New Jersey Supreme Court Clarifies Required Independent Contractor Test Under Wage and Hour Laws

By Ralph R. Smith, 3rd, Esq.

On January 14, 2015, the New Jersey Supreme Court handed down its long awaited decision in Hargrove v. Sleepy’s (NJ S.Ct. A 70-12) (072742) that finally clarifies the legal standard for determining when someone is an independent contractor under New Jersey’s wage and hour laws.

At issue in Hargrove was whether certain deliverers of mattresses for Sleepy’s were employees or independent contractors. A group of these delivery drivers brought suit against Sleepy’s in New Jersey Federal District Court seeking class certification for all affected drivers and claimed that the group was wrongly classified as independent contractors (rather than Sleepy employees) under various Federal and State laws, including New Jersey’s wage and hour laws. The plaintiffs like all these other drivers were required by Sleepy’s to sign agreements that formally designated their relationship as independent contractors. Plaintiffs claimed that despite the agreements Sleepy’s actually exercised significant control over when and how they performed their deliveries to give rise to an employer-employee relationship.

In March 2012, the Federal District Court dismissed plaintiffs’ claims, finding that plaintiffs were rightly classified as independent contractors. In reaching this decision, the court applied a test known as the “right to control test” which was created by the United States Supreme Court in a case called Nationwide Mutual v. Darden, 503 U.S. 318 (1992). Under that test, the court in evaluating independent contractor status is required to look at all aspects of the relationship to determine how much control (and vice versa, independence) actually exists as part of the relationship between the parties.

An appeal of the District Court’s dismissal was taken to the United States Court of Appeals for Third Circuit. The three member panel of that court assigned to hear the appeal petitioned the New Jersey Supreme Court for guidance as to what legal standard should be applied under New Jersey wage and hour laws to determine an individual’s employment versus independent contractor status. This unusual request for assistance was made by the federal court because courts in New Jersey previously had applied a variety of tests under different statutes to determine independent contractor status, but surprisingly, there has never been any reported case decision identifying the appropriate standard to apply under New Jersey’s wage and hour statute.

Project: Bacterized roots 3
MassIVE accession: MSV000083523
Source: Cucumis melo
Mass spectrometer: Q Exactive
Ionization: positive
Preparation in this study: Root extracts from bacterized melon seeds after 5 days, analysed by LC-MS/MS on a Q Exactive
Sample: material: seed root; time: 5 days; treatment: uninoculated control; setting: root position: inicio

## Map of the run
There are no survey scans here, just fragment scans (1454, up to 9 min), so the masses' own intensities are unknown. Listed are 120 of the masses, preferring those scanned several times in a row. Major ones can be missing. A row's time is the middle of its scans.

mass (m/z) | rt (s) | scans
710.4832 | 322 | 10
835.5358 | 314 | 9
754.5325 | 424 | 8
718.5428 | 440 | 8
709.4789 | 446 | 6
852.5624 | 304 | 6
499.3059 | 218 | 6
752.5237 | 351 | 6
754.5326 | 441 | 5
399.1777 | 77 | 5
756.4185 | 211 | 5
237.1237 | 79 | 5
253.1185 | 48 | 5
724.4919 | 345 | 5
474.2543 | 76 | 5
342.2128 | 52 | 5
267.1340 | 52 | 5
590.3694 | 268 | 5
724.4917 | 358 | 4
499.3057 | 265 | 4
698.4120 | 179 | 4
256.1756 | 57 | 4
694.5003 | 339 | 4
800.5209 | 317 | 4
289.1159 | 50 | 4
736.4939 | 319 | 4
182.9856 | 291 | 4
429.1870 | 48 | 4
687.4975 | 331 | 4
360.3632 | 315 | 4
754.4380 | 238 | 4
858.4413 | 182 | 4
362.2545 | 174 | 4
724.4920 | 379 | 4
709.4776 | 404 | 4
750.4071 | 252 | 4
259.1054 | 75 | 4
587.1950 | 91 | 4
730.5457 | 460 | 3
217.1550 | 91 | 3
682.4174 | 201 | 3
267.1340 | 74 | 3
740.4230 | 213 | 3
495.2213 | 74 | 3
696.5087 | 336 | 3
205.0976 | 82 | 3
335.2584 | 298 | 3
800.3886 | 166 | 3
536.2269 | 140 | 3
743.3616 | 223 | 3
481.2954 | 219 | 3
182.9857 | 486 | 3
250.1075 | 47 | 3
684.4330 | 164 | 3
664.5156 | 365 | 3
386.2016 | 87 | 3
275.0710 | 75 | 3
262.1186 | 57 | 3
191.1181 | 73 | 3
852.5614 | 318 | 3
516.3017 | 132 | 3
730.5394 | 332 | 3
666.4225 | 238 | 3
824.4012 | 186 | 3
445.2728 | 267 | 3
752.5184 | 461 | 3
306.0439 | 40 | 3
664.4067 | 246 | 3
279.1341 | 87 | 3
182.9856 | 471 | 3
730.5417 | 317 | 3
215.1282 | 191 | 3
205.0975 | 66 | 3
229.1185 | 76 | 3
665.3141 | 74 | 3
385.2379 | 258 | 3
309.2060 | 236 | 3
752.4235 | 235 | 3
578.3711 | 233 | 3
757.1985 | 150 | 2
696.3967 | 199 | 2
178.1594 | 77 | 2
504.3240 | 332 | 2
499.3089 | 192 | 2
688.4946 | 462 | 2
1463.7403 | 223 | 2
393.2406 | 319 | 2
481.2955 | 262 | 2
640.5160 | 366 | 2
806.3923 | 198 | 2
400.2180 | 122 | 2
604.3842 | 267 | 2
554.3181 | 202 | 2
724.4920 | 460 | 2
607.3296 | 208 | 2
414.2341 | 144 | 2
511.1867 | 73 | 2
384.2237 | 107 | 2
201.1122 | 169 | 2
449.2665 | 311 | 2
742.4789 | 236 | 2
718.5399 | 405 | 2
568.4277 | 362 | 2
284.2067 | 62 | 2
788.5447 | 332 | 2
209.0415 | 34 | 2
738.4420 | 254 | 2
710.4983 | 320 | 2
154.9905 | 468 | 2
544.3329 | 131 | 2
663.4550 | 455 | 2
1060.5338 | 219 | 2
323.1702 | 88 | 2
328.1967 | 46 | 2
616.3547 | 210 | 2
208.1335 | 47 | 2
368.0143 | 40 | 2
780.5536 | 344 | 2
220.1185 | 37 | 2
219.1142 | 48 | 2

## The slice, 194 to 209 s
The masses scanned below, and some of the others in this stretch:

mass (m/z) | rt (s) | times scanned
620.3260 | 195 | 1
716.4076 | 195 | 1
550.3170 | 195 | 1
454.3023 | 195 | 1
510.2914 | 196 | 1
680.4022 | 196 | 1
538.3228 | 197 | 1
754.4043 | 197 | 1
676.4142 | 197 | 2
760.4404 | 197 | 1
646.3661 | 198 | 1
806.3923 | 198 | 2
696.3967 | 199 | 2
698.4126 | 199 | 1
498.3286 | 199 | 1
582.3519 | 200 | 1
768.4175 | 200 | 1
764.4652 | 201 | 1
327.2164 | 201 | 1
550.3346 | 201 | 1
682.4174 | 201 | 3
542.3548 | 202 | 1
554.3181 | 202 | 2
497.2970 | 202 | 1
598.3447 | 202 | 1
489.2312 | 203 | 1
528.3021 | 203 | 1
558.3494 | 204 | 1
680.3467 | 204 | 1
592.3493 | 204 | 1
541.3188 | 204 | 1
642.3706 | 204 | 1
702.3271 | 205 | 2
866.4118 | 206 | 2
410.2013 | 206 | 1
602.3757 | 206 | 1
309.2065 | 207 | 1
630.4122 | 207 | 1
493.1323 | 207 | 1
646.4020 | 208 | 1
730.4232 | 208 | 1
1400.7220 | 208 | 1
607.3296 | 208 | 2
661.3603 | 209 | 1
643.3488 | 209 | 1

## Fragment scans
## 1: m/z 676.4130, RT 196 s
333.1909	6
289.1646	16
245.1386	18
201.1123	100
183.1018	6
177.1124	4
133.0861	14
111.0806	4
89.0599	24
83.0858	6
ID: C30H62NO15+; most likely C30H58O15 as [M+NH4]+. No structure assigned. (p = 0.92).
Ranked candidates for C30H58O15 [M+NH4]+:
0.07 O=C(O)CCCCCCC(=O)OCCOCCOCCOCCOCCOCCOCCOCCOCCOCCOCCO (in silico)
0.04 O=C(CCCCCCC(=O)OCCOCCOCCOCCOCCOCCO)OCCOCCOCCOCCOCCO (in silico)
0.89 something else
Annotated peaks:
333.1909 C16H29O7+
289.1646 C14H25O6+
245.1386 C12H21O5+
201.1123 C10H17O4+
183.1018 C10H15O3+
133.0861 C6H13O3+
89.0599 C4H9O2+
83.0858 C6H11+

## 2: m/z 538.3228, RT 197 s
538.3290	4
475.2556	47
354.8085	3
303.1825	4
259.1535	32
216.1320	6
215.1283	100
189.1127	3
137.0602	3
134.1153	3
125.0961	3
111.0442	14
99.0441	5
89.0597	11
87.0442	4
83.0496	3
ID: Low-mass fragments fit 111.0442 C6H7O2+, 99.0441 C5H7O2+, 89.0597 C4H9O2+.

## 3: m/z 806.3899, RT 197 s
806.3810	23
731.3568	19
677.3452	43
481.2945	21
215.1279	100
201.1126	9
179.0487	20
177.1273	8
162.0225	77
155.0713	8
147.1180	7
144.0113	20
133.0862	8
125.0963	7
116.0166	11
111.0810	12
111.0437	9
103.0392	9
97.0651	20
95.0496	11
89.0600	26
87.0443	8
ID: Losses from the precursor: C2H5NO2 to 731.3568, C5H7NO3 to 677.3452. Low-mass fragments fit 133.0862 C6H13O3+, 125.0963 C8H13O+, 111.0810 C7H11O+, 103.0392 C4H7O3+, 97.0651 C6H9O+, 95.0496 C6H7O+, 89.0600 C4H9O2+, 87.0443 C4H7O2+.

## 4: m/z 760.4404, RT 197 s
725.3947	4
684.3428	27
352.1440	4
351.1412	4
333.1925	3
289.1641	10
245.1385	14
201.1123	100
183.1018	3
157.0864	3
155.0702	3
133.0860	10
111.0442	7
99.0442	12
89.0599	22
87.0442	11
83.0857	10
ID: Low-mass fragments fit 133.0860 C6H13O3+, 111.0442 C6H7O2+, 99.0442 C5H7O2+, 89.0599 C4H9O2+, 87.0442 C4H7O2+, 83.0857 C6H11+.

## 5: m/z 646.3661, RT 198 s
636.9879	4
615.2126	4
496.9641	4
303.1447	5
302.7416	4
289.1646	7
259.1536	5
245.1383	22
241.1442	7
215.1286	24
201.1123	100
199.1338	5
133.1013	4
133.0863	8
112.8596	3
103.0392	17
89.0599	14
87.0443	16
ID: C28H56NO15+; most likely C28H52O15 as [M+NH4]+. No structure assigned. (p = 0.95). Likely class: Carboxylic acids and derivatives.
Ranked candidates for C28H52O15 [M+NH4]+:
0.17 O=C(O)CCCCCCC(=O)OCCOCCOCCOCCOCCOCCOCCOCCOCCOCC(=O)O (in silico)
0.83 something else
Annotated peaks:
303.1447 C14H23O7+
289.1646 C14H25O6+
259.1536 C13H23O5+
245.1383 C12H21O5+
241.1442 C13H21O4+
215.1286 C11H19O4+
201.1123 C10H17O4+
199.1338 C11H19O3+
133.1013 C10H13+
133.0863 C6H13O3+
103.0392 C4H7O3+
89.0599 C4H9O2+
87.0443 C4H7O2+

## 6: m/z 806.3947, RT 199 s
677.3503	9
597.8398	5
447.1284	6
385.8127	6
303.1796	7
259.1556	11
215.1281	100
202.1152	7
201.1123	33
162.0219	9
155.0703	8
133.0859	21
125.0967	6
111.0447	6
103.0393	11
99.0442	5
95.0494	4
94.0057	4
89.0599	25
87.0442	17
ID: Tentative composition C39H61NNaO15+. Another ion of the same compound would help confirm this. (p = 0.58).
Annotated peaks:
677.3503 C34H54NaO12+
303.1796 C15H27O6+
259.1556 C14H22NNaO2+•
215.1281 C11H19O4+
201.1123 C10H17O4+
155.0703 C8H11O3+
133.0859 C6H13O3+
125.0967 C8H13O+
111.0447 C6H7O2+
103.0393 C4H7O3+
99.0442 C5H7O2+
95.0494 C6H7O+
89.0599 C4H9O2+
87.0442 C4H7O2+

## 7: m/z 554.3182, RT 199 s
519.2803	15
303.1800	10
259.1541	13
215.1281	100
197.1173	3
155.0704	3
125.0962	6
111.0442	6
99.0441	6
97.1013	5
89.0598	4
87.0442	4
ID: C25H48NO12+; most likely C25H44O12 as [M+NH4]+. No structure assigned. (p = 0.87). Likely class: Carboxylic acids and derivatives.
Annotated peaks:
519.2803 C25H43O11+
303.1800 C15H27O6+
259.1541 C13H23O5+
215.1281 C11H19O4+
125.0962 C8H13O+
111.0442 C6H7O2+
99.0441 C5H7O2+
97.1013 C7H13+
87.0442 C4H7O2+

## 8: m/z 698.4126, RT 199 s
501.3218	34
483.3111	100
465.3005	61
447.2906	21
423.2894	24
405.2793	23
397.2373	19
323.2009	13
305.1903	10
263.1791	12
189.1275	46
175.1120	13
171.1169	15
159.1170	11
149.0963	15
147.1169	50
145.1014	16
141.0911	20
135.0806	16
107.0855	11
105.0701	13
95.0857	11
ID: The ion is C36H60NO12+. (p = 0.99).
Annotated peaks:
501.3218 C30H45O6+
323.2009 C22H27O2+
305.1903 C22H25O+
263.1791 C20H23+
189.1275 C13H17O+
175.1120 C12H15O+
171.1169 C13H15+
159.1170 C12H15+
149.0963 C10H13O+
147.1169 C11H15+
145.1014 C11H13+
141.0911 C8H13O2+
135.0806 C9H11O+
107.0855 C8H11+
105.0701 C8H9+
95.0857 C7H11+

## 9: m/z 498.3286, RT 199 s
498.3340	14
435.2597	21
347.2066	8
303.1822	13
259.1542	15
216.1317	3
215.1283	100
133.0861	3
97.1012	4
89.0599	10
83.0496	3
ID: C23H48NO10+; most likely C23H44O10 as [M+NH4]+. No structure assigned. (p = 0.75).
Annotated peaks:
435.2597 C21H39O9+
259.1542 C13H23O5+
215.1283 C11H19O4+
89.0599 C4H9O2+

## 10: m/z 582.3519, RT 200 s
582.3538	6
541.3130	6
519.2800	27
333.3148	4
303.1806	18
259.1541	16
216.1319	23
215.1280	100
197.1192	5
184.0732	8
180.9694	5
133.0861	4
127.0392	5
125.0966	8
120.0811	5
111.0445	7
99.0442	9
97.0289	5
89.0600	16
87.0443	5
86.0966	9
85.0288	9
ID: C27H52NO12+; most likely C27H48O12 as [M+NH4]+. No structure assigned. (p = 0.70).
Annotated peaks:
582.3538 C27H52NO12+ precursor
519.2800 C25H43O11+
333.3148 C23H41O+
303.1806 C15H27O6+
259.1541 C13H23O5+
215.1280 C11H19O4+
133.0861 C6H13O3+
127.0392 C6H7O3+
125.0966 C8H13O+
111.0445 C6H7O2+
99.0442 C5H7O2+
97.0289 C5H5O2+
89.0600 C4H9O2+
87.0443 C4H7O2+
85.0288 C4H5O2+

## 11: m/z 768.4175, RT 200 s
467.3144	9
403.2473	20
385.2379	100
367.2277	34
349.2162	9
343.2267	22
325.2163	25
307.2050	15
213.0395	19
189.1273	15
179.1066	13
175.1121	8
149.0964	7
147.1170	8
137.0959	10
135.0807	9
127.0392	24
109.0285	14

In its decision, out of all the available tests that could have been chosen, the New Jersey Supreme Court opted to adopt what most believe to be the most challenging of those tests to meet in proving an independent contractor relationship. This standard, the ABC test, is currently used primarily to determine employment status under the state’s Unemployment Compensation Act.  Compared to the other available options, the Court believed that this test provided both employers and employees with greater predictability in determining what relationships are indeed to be considered independent ones because the other tests led to more inconsistent results due to the need to analyze a variety of relationship factors. Moreover, the Supreme Court noted that for years the New Jersey Department of Labor has been utilizing the “ABC test” as part of its enforcement activities in determining employment status. Since the Department of Labor is the agency responsible for enforcing New Jersey wage and hour laws, the Court felt that its continuing use of the ABC Test showed also that it was the correct standard for the courts to adopt.

There are three elements of the “ABC test” that must be satisfied in order to successfully overcome the presumption that an employment relationship exists rather than an independent contractor one. These elements include the following:

(A) Such individual has been and will continue to be free from control or direction over the performance of such services, both under his contract of service and in fact;

(B) Such services are either outside the usual course of the business for which a service is performed or that such services are performed outside of all the places of business of the enterprise for which such services are performed; and

(C) Such individual is customarily engaged in an independently established trade, occupation profession or business.

If the employer fails to establish any one of these elements, the affected individual will be deemed to be an employee for whom all typical rights, benefits, and entitlements under the law are to be afforded.